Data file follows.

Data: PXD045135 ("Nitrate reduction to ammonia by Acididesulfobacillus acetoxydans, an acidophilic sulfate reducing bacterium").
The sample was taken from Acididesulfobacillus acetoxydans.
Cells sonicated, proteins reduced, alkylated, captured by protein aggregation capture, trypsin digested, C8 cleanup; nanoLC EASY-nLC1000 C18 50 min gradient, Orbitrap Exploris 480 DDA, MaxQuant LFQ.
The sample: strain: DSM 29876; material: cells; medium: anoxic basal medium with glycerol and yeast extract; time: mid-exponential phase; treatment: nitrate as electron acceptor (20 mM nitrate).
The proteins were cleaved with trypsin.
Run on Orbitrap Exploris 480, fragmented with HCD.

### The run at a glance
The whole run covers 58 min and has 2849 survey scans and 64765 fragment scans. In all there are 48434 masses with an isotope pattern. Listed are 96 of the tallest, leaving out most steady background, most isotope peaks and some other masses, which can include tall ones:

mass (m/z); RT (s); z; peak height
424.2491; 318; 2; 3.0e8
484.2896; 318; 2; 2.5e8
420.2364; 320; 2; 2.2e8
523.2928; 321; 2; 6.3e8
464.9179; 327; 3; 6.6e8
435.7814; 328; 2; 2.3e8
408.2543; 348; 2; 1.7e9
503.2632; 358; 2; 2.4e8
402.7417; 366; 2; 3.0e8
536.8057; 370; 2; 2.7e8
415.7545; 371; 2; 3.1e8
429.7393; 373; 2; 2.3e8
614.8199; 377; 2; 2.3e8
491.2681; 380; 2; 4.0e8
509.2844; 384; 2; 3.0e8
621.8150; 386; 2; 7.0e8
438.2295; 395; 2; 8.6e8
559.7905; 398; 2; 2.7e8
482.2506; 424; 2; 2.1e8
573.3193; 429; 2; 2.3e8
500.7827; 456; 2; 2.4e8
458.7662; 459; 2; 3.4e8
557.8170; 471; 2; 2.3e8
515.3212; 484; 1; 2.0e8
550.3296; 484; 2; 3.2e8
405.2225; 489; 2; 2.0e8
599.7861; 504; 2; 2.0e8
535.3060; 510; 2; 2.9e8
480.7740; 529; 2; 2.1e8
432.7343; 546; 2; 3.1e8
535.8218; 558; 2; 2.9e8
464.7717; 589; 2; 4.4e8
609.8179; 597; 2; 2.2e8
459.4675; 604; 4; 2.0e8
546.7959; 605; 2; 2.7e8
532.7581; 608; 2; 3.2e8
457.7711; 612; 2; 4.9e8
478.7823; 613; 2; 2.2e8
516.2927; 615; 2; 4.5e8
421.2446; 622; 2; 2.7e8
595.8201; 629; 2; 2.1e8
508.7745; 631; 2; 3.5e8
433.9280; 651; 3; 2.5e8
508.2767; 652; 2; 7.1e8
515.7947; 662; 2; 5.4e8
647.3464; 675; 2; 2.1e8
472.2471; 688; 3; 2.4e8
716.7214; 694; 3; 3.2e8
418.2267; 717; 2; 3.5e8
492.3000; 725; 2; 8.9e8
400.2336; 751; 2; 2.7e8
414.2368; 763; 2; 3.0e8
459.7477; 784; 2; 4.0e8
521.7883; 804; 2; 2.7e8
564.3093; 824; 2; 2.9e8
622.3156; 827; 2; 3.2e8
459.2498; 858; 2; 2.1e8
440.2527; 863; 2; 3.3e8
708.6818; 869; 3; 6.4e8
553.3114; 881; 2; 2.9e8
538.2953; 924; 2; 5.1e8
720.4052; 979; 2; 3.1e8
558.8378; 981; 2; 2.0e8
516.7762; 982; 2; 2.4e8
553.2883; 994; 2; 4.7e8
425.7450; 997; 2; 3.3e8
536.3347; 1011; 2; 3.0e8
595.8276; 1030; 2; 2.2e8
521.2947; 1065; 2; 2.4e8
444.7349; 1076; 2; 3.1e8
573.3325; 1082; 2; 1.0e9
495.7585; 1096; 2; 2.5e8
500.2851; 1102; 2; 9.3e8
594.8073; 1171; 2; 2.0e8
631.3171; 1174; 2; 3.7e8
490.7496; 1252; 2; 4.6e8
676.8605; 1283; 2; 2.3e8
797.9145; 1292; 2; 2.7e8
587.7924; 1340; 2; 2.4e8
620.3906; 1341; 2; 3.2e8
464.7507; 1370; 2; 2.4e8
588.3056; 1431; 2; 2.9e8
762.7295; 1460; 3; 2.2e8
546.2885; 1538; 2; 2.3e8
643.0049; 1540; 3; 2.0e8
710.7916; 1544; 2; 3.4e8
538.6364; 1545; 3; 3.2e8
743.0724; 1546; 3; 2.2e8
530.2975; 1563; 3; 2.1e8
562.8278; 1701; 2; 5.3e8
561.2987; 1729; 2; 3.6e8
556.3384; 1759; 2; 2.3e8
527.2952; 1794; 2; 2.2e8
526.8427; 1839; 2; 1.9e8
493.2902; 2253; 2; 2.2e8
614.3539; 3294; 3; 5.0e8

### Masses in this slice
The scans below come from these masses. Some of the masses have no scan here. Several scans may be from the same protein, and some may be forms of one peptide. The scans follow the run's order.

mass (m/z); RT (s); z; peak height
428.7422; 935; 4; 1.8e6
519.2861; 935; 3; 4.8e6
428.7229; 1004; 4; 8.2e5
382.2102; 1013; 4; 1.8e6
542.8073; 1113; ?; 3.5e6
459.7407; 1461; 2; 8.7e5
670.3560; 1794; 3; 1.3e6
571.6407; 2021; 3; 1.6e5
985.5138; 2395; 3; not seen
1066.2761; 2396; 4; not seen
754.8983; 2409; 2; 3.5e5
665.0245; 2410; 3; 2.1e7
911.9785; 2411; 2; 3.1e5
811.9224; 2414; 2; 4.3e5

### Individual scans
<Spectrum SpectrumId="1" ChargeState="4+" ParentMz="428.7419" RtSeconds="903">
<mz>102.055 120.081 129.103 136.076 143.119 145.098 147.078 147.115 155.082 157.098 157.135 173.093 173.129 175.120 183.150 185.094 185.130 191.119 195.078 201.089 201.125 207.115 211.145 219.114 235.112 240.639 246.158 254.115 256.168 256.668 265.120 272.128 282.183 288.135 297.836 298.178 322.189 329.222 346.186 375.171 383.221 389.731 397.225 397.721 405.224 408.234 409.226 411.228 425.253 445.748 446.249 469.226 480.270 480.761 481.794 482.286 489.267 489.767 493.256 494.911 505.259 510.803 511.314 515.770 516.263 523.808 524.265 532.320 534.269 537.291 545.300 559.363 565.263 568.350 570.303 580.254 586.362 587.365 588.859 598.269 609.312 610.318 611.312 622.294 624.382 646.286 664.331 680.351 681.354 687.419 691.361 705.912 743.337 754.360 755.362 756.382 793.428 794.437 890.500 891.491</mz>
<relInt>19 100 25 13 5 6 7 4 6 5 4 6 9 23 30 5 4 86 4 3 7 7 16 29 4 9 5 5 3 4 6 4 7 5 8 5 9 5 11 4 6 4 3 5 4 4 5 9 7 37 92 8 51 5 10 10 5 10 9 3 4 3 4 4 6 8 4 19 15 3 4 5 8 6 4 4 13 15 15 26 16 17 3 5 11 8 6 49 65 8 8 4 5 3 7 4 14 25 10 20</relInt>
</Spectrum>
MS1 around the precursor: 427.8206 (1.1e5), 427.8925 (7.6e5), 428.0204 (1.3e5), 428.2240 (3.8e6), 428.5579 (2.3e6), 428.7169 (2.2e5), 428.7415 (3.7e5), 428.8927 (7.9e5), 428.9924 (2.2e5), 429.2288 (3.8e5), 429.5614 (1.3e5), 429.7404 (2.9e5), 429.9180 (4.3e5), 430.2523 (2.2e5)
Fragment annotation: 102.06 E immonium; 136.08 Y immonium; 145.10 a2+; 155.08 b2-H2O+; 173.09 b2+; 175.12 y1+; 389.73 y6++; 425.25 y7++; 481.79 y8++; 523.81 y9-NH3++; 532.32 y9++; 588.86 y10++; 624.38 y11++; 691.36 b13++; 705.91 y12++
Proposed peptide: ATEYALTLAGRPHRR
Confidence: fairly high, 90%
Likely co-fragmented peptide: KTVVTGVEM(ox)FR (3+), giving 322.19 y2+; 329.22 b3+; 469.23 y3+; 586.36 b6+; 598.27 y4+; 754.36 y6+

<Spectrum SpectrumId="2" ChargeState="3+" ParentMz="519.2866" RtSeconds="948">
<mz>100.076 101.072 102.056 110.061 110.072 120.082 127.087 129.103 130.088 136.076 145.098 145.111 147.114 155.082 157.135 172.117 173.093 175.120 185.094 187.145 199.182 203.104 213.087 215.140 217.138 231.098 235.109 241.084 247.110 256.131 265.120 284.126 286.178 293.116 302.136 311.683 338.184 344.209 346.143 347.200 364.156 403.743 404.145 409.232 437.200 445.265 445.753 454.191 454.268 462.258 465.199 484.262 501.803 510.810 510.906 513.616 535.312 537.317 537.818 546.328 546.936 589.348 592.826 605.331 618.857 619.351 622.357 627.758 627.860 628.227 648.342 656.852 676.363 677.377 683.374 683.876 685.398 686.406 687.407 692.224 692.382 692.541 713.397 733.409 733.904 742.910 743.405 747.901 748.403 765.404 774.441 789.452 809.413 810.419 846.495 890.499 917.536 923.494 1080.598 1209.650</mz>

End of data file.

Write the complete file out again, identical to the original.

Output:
Data: PXD045135 ("Nitrate reduction to ammonia by Acididesulfobacillus acetoxydans, an acidophilic sulfate reducing bacterium").
The sample was taken from Acididesulfobacillus acetoxydans.
Cells sonicated, proteins reduced, alkylated, captured by protein aggregation capture, trypsin digested, C8 cleanup; nanoLC EASY-nLC1000 C18 50 min gradient, Orbitrap Exploris 480 DDA, MaxQuant LFQ.
The sample: strain: DSM 29876; material: cells; medium: anoxic basal medium with glycerol and yeast extract; time: mid-exponential phase; treatment: nitrate as electron acceptor (20 mM nitrate).
The proteins were cleaved with trypsin.
Run on Orbitrap Exploris 480, fragmented with HCD.

### The run at a glance
The whole run covers 58 min and has 2849 survey scans and 64765 fragment scans. In all there are 48434 masses with an isotope pattern. Listed are 96 of the tallest, leaving out most steady background, most isotope peaks and some other masses, which can include tall ones:

mass (m/z); RT (s); z; peak height
424.2491; 318; 2; 3.0e8
484.2896; 318; 2; 2.5e8
420.2364; 320; 2; 2.2e8
523.2928; 321; 2; 6.3e8
464.9179; 327; 3; 6.6e8
435.7814; 328; 2; 2.3e8
408.2543; 348; 2; 1.7e9
503.2632; 358; 2; 2.4e8
402.7417; 366; 2; 3.0e8
536.8057; 370; 2; 2.7e8
415.7545; 371; 2; 3.1e8
429.7393; 373; 2; 2.3e8
614.8199; 377; 2; 2.3e8
491.2681; 380; 2; 4.0e8
509.2844; 384; 2; 3.0e8
621.8150; 386; 2; 7.0e8
438.2295; 395; 2; 8.6e8
559.7905; 398; 2; 2.7e8
482.2506; 424; 2; 2.1e8
573.3193; 429; 2; 2.3e8
500.7827; 456; 2; 2.4e8
458.7662; 459; 2; 3.4e8
557.8170; 471; 2; 2.3e8
515.3212; 484; 1; 2.0e8
550.3296; 484; 2; 3.2e8
405.2225; 489; 2; 2.0e8
599.7861; 504; 2; 2.0e8
535.3060; 510; 2; 2.9e8
480.7740; 529; 2; 2.1e8
432.7343; 546; 2; 3.1e8
535.8218; 558; 2; 2.9e8
464.7717; 589; 2; 4.4e8
609.8179; 597; 2; 2.2e8
459.4675; 604; 4; 2.0e8
546.7959; 605; 2; 2.7e8
532.7581; 608; 2; 3.2e8
457.7711; 612; 2; 4.9e8
478.7823; 613; 2; 2.2e8
516.2927; 615; 2; 4.5e8
421.2446; 622; 2; 2.7e8
595.8201; 629; 2; 2.1e8
508.7745; 631; 2; 3.5e8
433.9280; 651; 3; 2.5e8
508.2767; 652; 2; 7.1e8
515.7947; 662; 2; 5.4e8
647.3464; 675; 2; 2.1e8
472.2471; 688; 3; 2.4e8
716.7214; 694; 3; 3.2e8
418.2267; 717; 2; 3.5e8
492.3000; 725; 2; 8.9e8
400.2336; 751; 2; 2.7e8
414.2368; 763; 2; 3.0e8
459.7477; 784; 2; 4.0e8
521.7883; 804; 2; 2.7e8
564.3093; 824; 2; 2.9e8
622.3156; 827; 2; 3.2e8
459.2498; 858; 2; 2.1e8
440.2527; 863; 2; 3.3e8
708.6818; 869; 3; 6.4e8
553.3114; 881; 2; 2.9e8
538.2953; 924; 2; 5.1e8
720.4052; 979; 2; 3.1e8
558.8378; 981; 2; 2.0e8
516.7762; 982; 2; 2.4e8
553.2883; 994; 2; 4.7e8
425.7450; 997; 2; 3.3e8
536.3347; 1011; 2; 3.0e8
595.8276; 1030; 2; 2.2e8
521.2947; 1065; 2; 2.4e8
444.7349; 1076; 2; 3.1e8
573.3325; 1082; 2; 1.0e9
495.7585; 1096; 2; 2.5e8
500.2851; 1102; 2; 9.3e8
594.8073; 1171; 2; 2.0e8
631.3171; 1174; 2; 3.7e8
490.7496; 1252; 2; 4.6e8
676.8605; 1283; 2; 2.3e8
797.9145; 1292; 2; 2.7e8
587.7924; 1340; 2; 2.4e8
620.3906; 1341; 2; 3.2e8
464.7507; 1370; 2; 2.4e8
588.3056; 1431; 2; 2.9e8
762.7295; 1460; 3; 2.2e8
546.2885; 1538; 2; 2.3e8
643.0049; 1540; 3; 2.0e8
710.7916; 1544; 2; 3.4e8
538.6364; 1545; 3; 3.2e8
743.0724; 1546; 3; 2.2e8
530.2975; 1563; 3; 2.1e8
562.8278; 1701; 2; 5.3e8
561.2987; 1729; 2; 3.6e8
556.3384; 1759; 2; 2.3e8
527.2952; 1794; 2; 2.2e8
526.8427; 1839; 2; 1.9e8
493.2902; 2253; 2; 2.2e8
614.3539; 3294; 3; 5.0e8

### Masses in this slice
The scans below come from these masses. Some of the masses have no scan here. Several scans may be from the same protein, and some may be forms of one peptide. The scans follow the run's order.

mass (m/z); RT (s); z; peak height
428.7422; 935; 4; 1.8e6
519.2861; 935; 3; 4.8e6
428.7229; 1004; 4; 8.2e5
382.2102; 1013; 4; 1.8e6
542.8073; 1113; ?; 3.5e6
459.7407; 1461; 2; 8.7e5
670.3560; 1794; 3; 1.3e6
571.6407; 2021; 3; 1.6e5
985.5138; 2395; 3; not seen
1066.2761; 2396; 4; not seen
754.8983; 2409; 2; 3.5e5
665.0245; 2410; 3; 2.1e7
911.9785; 2411; 2; 3.1e5
811.9224; 2414; 2; 4.3e5

### Individual scans
<Spectrum SpectrumId="1" ChargeState="4+" ParentMz="428.7419" RtSeconds="903">
<mz>102.055 120.081 129.103 136.076 143.119 145.098 147.078 147.115 155.082 157.098 157.135 173.093 173.129 175.120 183.150 185.094 185.130 191.119 195.078 201.089 201.125 207.115 211.145 219.114 235.112 240.639 246.158 254.115 256.168 256.668 265.120 272.128 282.183 288.135 297.836 298.178 322.189 329.222 346.186 375.171 383.221 389.731 397.225 397.721 405.224 408.234 409.226 411.228 425.253 445.748 446.249 469.226 480.270 480.761 481.794 482.286 489.267 489.767 493.256 494.911 505.259 510.803 511.314 515.770 516.263 523.808 524.265 532.320 534.269 537.291 545.300 559.363 565.263 568.350 570.303 580.254 586.362 587.365 588.859 598.269 609.312 610.318 611.312 622.294 624.382 646.286 664.331 680.351 681.354 687.419 691.361 705.912 743.337 754.360 755.362 756.382 793.428 794.437 890.500 891.491</mz>
<relInt>19 100 25 13 5 6 7 4 6 5 4 6 9 23 30 5 4 86 4 3 7 7 16 29 4 9 5 5 3 4 6 4 7 5 8 5 9 5 11 4 6 4 3 5 4 4 5 9 7 37 92 8 51 5 10 10 5 10 9 3 4 3 4 4 6 8 4 19 15 3 4 5 8 6 4 4 13 15 15 26 16 17 3 5 11 8 6 49 65 8 8 4 5 3 7 4 14 25 10 20</relInt>
</Spectrum>
MS1 around the precursor: 427.8206 (1.1e5), 427.8925 (7.6e5), 428.0204 (1.3e5), 428.2240 (3.8e6), 428.5579 (2.3e6), 428.7169 (2.2e5), 428.7415 (3.7e5), 428.8927 (7.9e5), 428.9924 (2.2e5), 429.2288 (3.8e5), 429.5614 (1.3e5), 429.7404 (2.9e5), 429.9180 (4.3e5), 430.2523 (2.2e5)
Fragment annotation: 102.06 E immonium; 136.08 Y immonium; 145.10 a2+; 155.08 b2-H2O+; 173.09 b2+; 175.12 y1+; 389.73 y6++; 425.25 y7++; 481.79 y8++; 523.81 y9-NH3++; 532.32 y9++; 588.86 y10++; 624.38 y11++; 691.36 b13++; 705.91 y12++
Proposed peptide: ATEYALTLAGRPHRR
Confidence: fairly high, 90%
Likely co-fragmented peptide: KTVVTGVEM(ox)FR (3+), giving 322.19 y2+; 329.22 b3+; 469.23 y3+; 586.36 b6+; 598.27 y4+; 754.36 y6+

<Spectrum SpectrumId="2" ChargeState="3+" ParentMz="519.2866" RtSeconds="948">
<mz>100.076 101.072 102.056 110.061 110.072 120.082 127.087 129.103 130.088 136.076 145.098 145.111 147.114 155.082 157.135 172.117 173.093 175.120 185.094 187.145 199.182 203.104 213.087 215.140 217.138 231.098 235.109 241.084 247.110 256.131 265.120 284.126 286.178 293.116 302.136 311.683 338.184 344.209 346.143 347.200 364.156 403.743 404.145 409.232 437.200 445.265 445.753 454.191 454.268 462.258 465.199 484.262 501.803 510.810 510.906 513.616 535.312 537.317 537.818 546.328 546.936 589.348 592.826 605.331 618.857 619.351 622.357 627.758 627.860 628.227 648.342 656.852 676.363 677.377 683.374 683.876 685.398 686.406 687.407 692.224 692.382 692.541 713.397 733.409 733.904 742.910 743.405 747.901 748.403 765.404 774.441 789.452 809.413 810.419 846.495 890.499 917.536 923.494 1080.598 1209.650</mz>